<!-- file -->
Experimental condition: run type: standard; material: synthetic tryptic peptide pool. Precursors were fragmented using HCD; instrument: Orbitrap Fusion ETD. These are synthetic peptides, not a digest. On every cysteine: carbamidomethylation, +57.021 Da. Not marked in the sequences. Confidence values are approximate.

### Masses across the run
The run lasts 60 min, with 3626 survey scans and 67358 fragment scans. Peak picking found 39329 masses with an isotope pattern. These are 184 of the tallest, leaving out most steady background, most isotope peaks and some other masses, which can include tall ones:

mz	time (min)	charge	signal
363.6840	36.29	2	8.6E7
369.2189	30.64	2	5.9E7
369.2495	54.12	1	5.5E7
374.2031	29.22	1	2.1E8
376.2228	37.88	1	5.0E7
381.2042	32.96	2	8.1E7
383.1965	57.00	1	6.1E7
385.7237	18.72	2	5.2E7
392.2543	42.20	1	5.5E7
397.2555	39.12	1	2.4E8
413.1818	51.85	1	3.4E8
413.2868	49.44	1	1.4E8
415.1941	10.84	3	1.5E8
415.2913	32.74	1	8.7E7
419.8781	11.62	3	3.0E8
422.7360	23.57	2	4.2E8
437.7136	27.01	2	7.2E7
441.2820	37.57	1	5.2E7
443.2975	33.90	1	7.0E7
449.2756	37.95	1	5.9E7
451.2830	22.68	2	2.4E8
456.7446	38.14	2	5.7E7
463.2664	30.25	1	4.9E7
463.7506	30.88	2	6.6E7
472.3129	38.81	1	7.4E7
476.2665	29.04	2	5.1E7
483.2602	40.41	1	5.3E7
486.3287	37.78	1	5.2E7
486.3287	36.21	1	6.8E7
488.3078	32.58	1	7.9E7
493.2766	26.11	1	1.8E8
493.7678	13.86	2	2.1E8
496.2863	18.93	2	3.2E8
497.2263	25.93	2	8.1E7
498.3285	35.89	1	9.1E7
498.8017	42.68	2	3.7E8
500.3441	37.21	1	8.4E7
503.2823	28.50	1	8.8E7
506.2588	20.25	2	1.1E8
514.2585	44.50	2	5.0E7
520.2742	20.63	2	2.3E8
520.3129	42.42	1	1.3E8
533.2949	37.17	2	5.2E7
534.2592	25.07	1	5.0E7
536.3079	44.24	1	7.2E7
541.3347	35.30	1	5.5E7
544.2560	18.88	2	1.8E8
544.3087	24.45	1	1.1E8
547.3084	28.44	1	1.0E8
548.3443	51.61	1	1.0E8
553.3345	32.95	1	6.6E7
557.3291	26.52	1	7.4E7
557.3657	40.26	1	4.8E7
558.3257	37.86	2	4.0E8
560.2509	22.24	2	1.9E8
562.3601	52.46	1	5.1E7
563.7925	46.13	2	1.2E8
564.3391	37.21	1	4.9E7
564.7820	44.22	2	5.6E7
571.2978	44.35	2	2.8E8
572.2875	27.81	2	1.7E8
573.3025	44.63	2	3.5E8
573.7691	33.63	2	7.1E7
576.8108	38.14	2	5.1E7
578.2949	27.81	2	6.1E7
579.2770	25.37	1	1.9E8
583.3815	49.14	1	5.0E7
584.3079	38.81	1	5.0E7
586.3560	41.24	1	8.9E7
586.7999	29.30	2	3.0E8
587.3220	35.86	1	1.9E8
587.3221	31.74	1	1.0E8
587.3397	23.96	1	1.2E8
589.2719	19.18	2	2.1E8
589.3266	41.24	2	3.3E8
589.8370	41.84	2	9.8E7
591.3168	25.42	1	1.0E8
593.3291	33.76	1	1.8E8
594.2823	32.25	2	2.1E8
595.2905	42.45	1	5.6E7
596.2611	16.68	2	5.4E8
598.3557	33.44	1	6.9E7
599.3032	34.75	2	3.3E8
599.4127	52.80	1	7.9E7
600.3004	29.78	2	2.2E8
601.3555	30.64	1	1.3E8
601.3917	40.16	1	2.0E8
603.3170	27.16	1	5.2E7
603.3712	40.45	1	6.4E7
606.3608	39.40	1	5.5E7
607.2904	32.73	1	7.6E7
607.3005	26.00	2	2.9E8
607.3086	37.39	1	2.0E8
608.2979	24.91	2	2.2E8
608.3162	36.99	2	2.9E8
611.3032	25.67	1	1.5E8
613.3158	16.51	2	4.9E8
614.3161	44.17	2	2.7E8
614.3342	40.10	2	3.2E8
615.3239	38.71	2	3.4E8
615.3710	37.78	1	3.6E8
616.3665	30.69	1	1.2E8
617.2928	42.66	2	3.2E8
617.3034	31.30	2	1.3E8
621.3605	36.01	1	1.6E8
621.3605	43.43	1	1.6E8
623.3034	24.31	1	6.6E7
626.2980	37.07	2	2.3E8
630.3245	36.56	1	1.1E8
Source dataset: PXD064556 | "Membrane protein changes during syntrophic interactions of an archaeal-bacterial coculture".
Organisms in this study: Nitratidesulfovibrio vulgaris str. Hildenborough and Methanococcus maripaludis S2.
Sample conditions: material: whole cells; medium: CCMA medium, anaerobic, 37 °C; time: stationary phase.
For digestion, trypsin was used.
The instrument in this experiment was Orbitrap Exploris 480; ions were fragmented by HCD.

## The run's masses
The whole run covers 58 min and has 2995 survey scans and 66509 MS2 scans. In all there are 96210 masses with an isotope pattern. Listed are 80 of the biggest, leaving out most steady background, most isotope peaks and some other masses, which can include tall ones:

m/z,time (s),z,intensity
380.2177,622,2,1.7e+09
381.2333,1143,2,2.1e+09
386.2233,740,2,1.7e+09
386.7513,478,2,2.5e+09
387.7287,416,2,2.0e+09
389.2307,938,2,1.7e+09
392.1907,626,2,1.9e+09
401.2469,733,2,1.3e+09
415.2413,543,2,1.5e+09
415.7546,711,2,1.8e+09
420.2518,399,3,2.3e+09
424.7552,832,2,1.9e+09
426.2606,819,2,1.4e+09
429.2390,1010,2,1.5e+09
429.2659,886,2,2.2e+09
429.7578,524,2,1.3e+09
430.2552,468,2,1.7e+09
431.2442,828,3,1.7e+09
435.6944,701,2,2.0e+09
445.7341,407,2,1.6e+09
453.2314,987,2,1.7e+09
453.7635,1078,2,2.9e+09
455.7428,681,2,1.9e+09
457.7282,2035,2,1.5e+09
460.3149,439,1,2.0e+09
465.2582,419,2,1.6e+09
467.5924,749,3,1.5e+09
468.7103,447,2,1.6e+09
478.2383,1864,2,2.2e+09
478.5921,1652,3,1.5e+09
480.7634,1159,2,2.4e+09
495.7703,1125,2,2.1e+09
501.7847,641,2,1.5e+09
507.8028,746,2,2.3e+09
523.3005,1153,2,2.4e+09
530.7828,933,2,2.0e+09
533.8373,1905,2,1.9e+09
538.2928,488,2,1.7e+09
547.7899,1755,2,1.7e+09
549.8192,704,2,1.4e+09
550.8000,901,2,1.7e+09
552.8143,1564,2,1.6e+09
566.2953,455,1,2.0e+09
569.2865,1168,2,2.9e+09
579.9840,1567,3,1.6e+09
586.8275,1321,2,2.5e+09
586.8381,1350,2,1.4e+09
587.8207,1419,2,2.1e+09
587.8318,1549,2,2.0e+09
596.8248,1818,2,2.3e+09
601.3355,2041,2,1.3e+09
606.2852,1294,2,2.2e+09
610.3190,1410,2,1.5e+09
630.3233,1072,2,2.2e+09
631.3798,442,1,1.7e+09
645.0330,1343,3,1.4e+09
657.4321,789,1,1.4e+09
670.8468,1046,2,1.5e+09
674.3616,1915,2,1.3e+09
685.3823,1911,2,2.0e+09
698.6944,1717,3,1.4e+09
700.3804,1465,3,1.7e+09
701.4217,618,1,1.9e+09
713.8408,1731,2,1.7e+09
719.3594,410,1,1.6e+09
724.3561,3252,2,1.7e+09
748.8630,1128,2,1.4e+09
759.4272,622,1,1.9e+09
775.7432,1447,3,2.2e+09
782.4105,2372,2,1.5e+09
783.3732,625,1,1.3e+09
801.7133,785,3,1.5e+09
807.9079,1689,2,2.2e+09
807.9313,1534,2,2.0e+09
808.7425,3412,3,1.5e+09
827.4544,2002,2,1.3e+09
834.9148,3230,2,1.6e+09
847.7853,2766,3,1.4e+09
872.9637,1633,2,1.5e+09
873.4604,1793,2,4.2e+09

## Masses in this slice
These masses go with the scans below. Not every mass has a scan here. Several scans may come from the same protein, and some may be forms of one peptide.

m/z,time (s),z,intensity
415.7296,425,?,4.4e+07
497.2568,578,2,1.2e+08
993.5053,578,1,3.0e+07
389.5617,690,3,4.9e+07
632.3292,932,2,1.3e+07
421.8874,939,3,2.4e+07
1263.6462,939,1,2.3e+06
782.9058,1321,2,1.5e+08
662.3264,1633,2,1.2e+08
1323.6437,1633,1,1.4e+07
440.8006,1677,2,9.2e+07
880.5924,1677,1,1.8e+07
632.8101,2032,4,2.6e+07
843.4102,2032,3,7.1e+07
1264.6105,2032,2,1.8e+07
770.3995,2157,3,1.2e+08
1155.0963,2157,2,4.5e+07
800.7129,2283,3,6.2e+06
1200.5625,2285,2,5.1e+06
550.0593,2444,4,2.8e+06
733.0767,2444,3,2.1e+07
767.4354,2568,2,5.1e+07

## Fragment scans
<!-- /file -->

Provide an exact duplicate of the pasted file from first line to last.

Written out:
Experimental condition: run type: standard; material: synthetic tryptic peptide pool. Precursors were fragmented using HCD; instrument: Orbitrap Fusion ETD. These are synthetic peptides, not a digest. On every cysteine: carbamidomethylation, +57.021 Da. Not marked in the sequences. Confidence values are approximate.

### Masses across the run
The run lasts 60 min, with 3626 survey scans and 67358 fragment scans. Peak picking found 39329 masses with an isotope pattern. These are 184 of the tallest, leaving out most steady background, most isotope peaks and some other masses, which can include tall ones:

mz	time (min)	charge	signal
363.6840	36.29	2	8.6E7
369.2189	30.64	2	5.9E7
369.2495	54.12	1	5.5E7
374.2031	29.22	1	2.1E8
376.2228	37.88	1	5.0E7
381.2042	32.96	2	8.1E7
383.1965	57.00	1	6.1E7
385.7237	18.72	2	5.2E7
392.2543	42.20	1	5.5E7
397.2555	39.12	1	2.4E8
413.1818	51.85	1	3.4E8
413.2868	49.44	1	1.4E8
415.1941	10.84	3	1.5E8
415.2913	32.74	1	8.7E7
419.8781	11.62	3	3.0E8
422.7360	23.57	2	4.2E8
437.7136	27.01	2	7.2E7
441.2820	37.57	1	5.2E7
443.2975	33.90	1	7.0E7
449.2756	37.95	1	5.9E7
451.2830	22.68	2	2.4E8
456.7446	38.14	2	5.7E7
463.2664	30.25	1	4.9E7
463.7506	30.88	2	6.6E7
472.3129	38.81	1	7.4E7
476.2665	29.04	2	5.1E7
483.2602	40.41	1	5.3E7
486.3287	37.78	1	5.2E7
486.3287	36.21	1	6.8E7
488.3078	32.58	1	7.9E7
493.2766	26.11	1	1.8E8
493.7678	13.86	2	2.1E8
496.2863	18.93	2	3.2E8
497.2263	25.93	2	8.1E7
498.3285	35.89	1	9.1E7
498.8017	42.68	2	3.7E8
500.3441	37.21	1	8.4E7
503.2823	28.50	1	8.8E7
506.2588	20.25	2	1.1E8
514.2585	44.50	2	5.0E7
520.2742	20.63	2	2.3E8
520.3129	42.42	1	1.3E8
533.2949	37.17	2	5.2E7
534.2592	25.07	1	5.0E7
536.3079	44.24	1	7.2E7
541.3347	35.30	1	5.5E7
544.2560	18.88	2	1.8E8
544.3087	24.45	1	1.1E8
547.3084	28.44	1	1.0E8
548.3443	51.61	1	1.0E8
553.3345	32.95	1	6.6E7
557.3291	26.52	1	7.4E7
557.3657	40.26	1	4.8E7
558.3257	37.86	2	4.0E8
560.2509	22.24	2	1.9E8
562.3601	52.46	1	5.1E7
563.7925	46.13	2	1.2E8
564.3391	37.21	1	4.9E7
564.7820	44.22	2	5.6E7
571.2978	44.35	2	2.8E8
572.2875	27.81	2	1.7E8
573.3025	44.63	2	3.5E8
573.7691	33.63	2	7.1E7
576.8108	38.14	2	5.1E7
578.2949	27.81	2	6.1E7
579.2770	25.37	1	1.9E8
583.3815	49.14	1	5.0E7
584.3079	38.81	1	5.0E7
586.3560	41.24	1	8.9E7
586.7999	29.30	2	3.0E8
587.3220	35.86	1	1.9E8
587.3221	31.74	1	1.0E8
587.3397	23.96	1	1.2E8
589.2719	19.18	2	2.1E8
589.3266	41.24	2	3.3E8
589.8370	41.84	2	9.8E7
591.3168	25.42	1	1.0E8
593.3291	33.76	1	1.8E8
594.2823	32.25	2	2.1E8
595.2905	42.45	1	5.6E7
596.2611	16.68	2	5.4E8
598.3557	33.44	1	6.9E7
599.3032	34.75	2	3.3E8
599.4127	52.80	1	7.9E7
600.3004	29.78	2	2.2E8
601.3555	30.64	1	1.3E8
601.3917	40.16	1	2.0E8
603.3170	27.16	1	5.2E7
603.3712	40.45	1	6.4E7
606.3608	39.40	1	5.5E7
607.2904	32.73	1	7.6E7
607.3005	26.00	2	2.9E8
607.3086	37.39	1	2.0E8
608.2979	24.91	2	2.2E8
608.3162	36.99	2	2.9E8
611.3032	25.67	1	1.5E8
613.3158	16.51	2	4.9E8
614.3161	44.17	2	2.7E8
614.3342	40.10	2	3.2E8
615.3239	38.71	2	3.4E8
615.3710	37.78	1	3.6E8
616.3665	30.69	1	1.2E8
617.2928	42.66	2	3.2E8
617.3034	31.30	2	1.3E8
621.3605	36.01	1	1.6E8
621.3605	43.43	1	1.6E8
623.3034	24.31	1	6.6E7
626.2980	37.07	2	2.3E8
630.3245	36.56	1	1.1E8
Source dataset: PXD064556 | "Membrane protein changes during syntrophic interactions of an archaeal-bacterial coculture".
Organisms in this study: Nitratidesulfovibrio vulgaris str. Hildenborough and Methanococcus maripaludis S2.
Sample conditions: material: whole cells; medium: CCMA medium, anaerobic, 37 °C; time: stationary phase.
For digestion, trypsin was used.
The instrument in this experiment was Orbitrap Exploris 480; ions were fragmented by HCD.

## The run's masses
The whole run covers 58 min and has 2995 survey scans and 66509 MS2 scans. In all there are 96210 masses with an isotope pattern. Listed are 80 of the biggest, leaving out most steady background, most isotope peaks and some other masses, which can include tall ones:

m/z,time (s),z,intensity
380.2177,622,2,1.7e+09
381.2333,1143,2,2.1e+09
386.2233,740,2,1.7e+09
386.7513,478,2,2.5e+09
387.7287,416,2,2.0e+09
389.2307,938,2,1.7e+09
392.1907,626,2,1.9e+09
401.2469,733,2,1.3e+09
415.2413,543,2,1.5e+09
415.7546,711,2,1.8e+09
420.2518,399,3,2.3e+09
424.7552,832,2,1.9e+09
426.2606,819,2,1.4e+09
429.2390,1010,2,1.5e+09
429.2659,886,2,2.2e+09
429.7578,524,2,1.3e+09
430.2552,468,2,1.7e+09
431.2442,828,3,1.7e+09
435.6944,701,2,2.0e+09
445.7341,407,2,1.6e+09
453.2314,987,2,1.7e+09
453.7635,1078,2,2.9e+09
455.7428,681,2,1.9e+09
457.7282,2035,2,1.5e+09
460.3149,439,1,2.0e+09
465.2582,419,2,1.6e+09
467.5924,749,3,1.5e+09
468.7103,447,2,1.6e+09
478.2383,1864,2,2.2e+09
478.5921,1652,3,1.5e+09
480.7634,1159,2,2.4e+09
495.7703,1125,2,2.1e+09
501.7847,641,2,1.5e+09
507.8028,746,2,2.3e+09
523.3005,1153,2,2.4e+09
530.7828,933,2,2.0e+09
533.8373,1905,2,1.9e+09
538.2928,488,2,1.7e+09
547.7899,1755,2,1.7e+09
549.8192,704,2,1.4e+09
550.8000,901,2,1.7e+09
552.8143,1564,2,1.6e+09
566.2953,455,1,2.0e+09
569.2865,1168,2,2.9e+09
579.9840,1567,3,1.6e+09
586.8275,1321,2,2.5e+09
586.8381,1350,2,1.4e+09
587.8207,1419,2,2.1e+09
587.8318,1549,2,2.0e+09
596.8248,1818,2,2.3e+09
601.3355,2041,2,1.3e+09
606.2852,1294,2,2.2e+09
610.3190,1410,2,1.5e+09
630.3233,1072,2,2.2e+09
631.3798,442,1,1.7e+09
645.0330,1343,3,1.4e+09
657.4321,789,1,1.4e+09
670.8468,1046,2,1.5e+09
674.3616,1915,2,1.3e+09
685.3823,1911,2,2.0e+09
698.6944,1717,3,1.4e+09
700.3804,1465,3,1.7e+09
701.4217,618,1,1.9e+09
713.8408,1731,2,1.7e+09
719.3594,410,1,1.6e+09
724.3561,3252,2,1.7e+09
748.8630,1128,2,1.4e+09
759.4272,622,1,1.9e+09
775.7432,1447,3,2.2e+09
782.4105,2372,2,1.5e+09
783.3732,625,1,1.3e+09
801.7133,785,3,1.5e+09
807.9079,1689,2,2.2e+09
807.9313,1534,2,2.0e+09
808.7425,3412,3,1.5e+09
827.4544,2002,2,1.3e+09
834.9148,3230,2,1.6e+09
847.7853,2766,3,1.4e+09
872.9637,1633,2,1.5e+09
873.4604,1793,2,4.2e+09

## Masses in this slice
These masses go with the scans below. Not every mass has a scan here. Several scans may come from the same protein, and some may be forms of one peptide.

m/z,time (s),z,intensity
415.7296,425,?,4.4e+07
497.2568,578,2,1.2e+08
993.5053,578,1,3.0e+07
389.5617,690,3,4.9e+07
632.3292,932,2,1.3e+07
421.8874,939,3,2.4e+07
1263.6462,939,1,2.3e+06
782.9058,1321,2,1.5e+08
662.3264,1633,2,1.2e+08
1323.6437,1633,1,1.4e+07
440.8006,1677,2,9.2e+07
880.5924,1677,1,1.8e+07
632.8101,2032,4,2.6e+07
843.4102,2032,3,7.1e+07
1264.6105,2032,2,1.8e+07
770.3995,2157,3,1.2e+08
1155.0963,2157,2,4.5e+07
800.7129,2283,3,6.2e+06
1200.5625,2285,2,5.1e+06
550.0593,2444,4,2.8e+06
733.0767,2444,3,2.1e+07
767.4354,2568,2,5.1e+07

## Fragment scans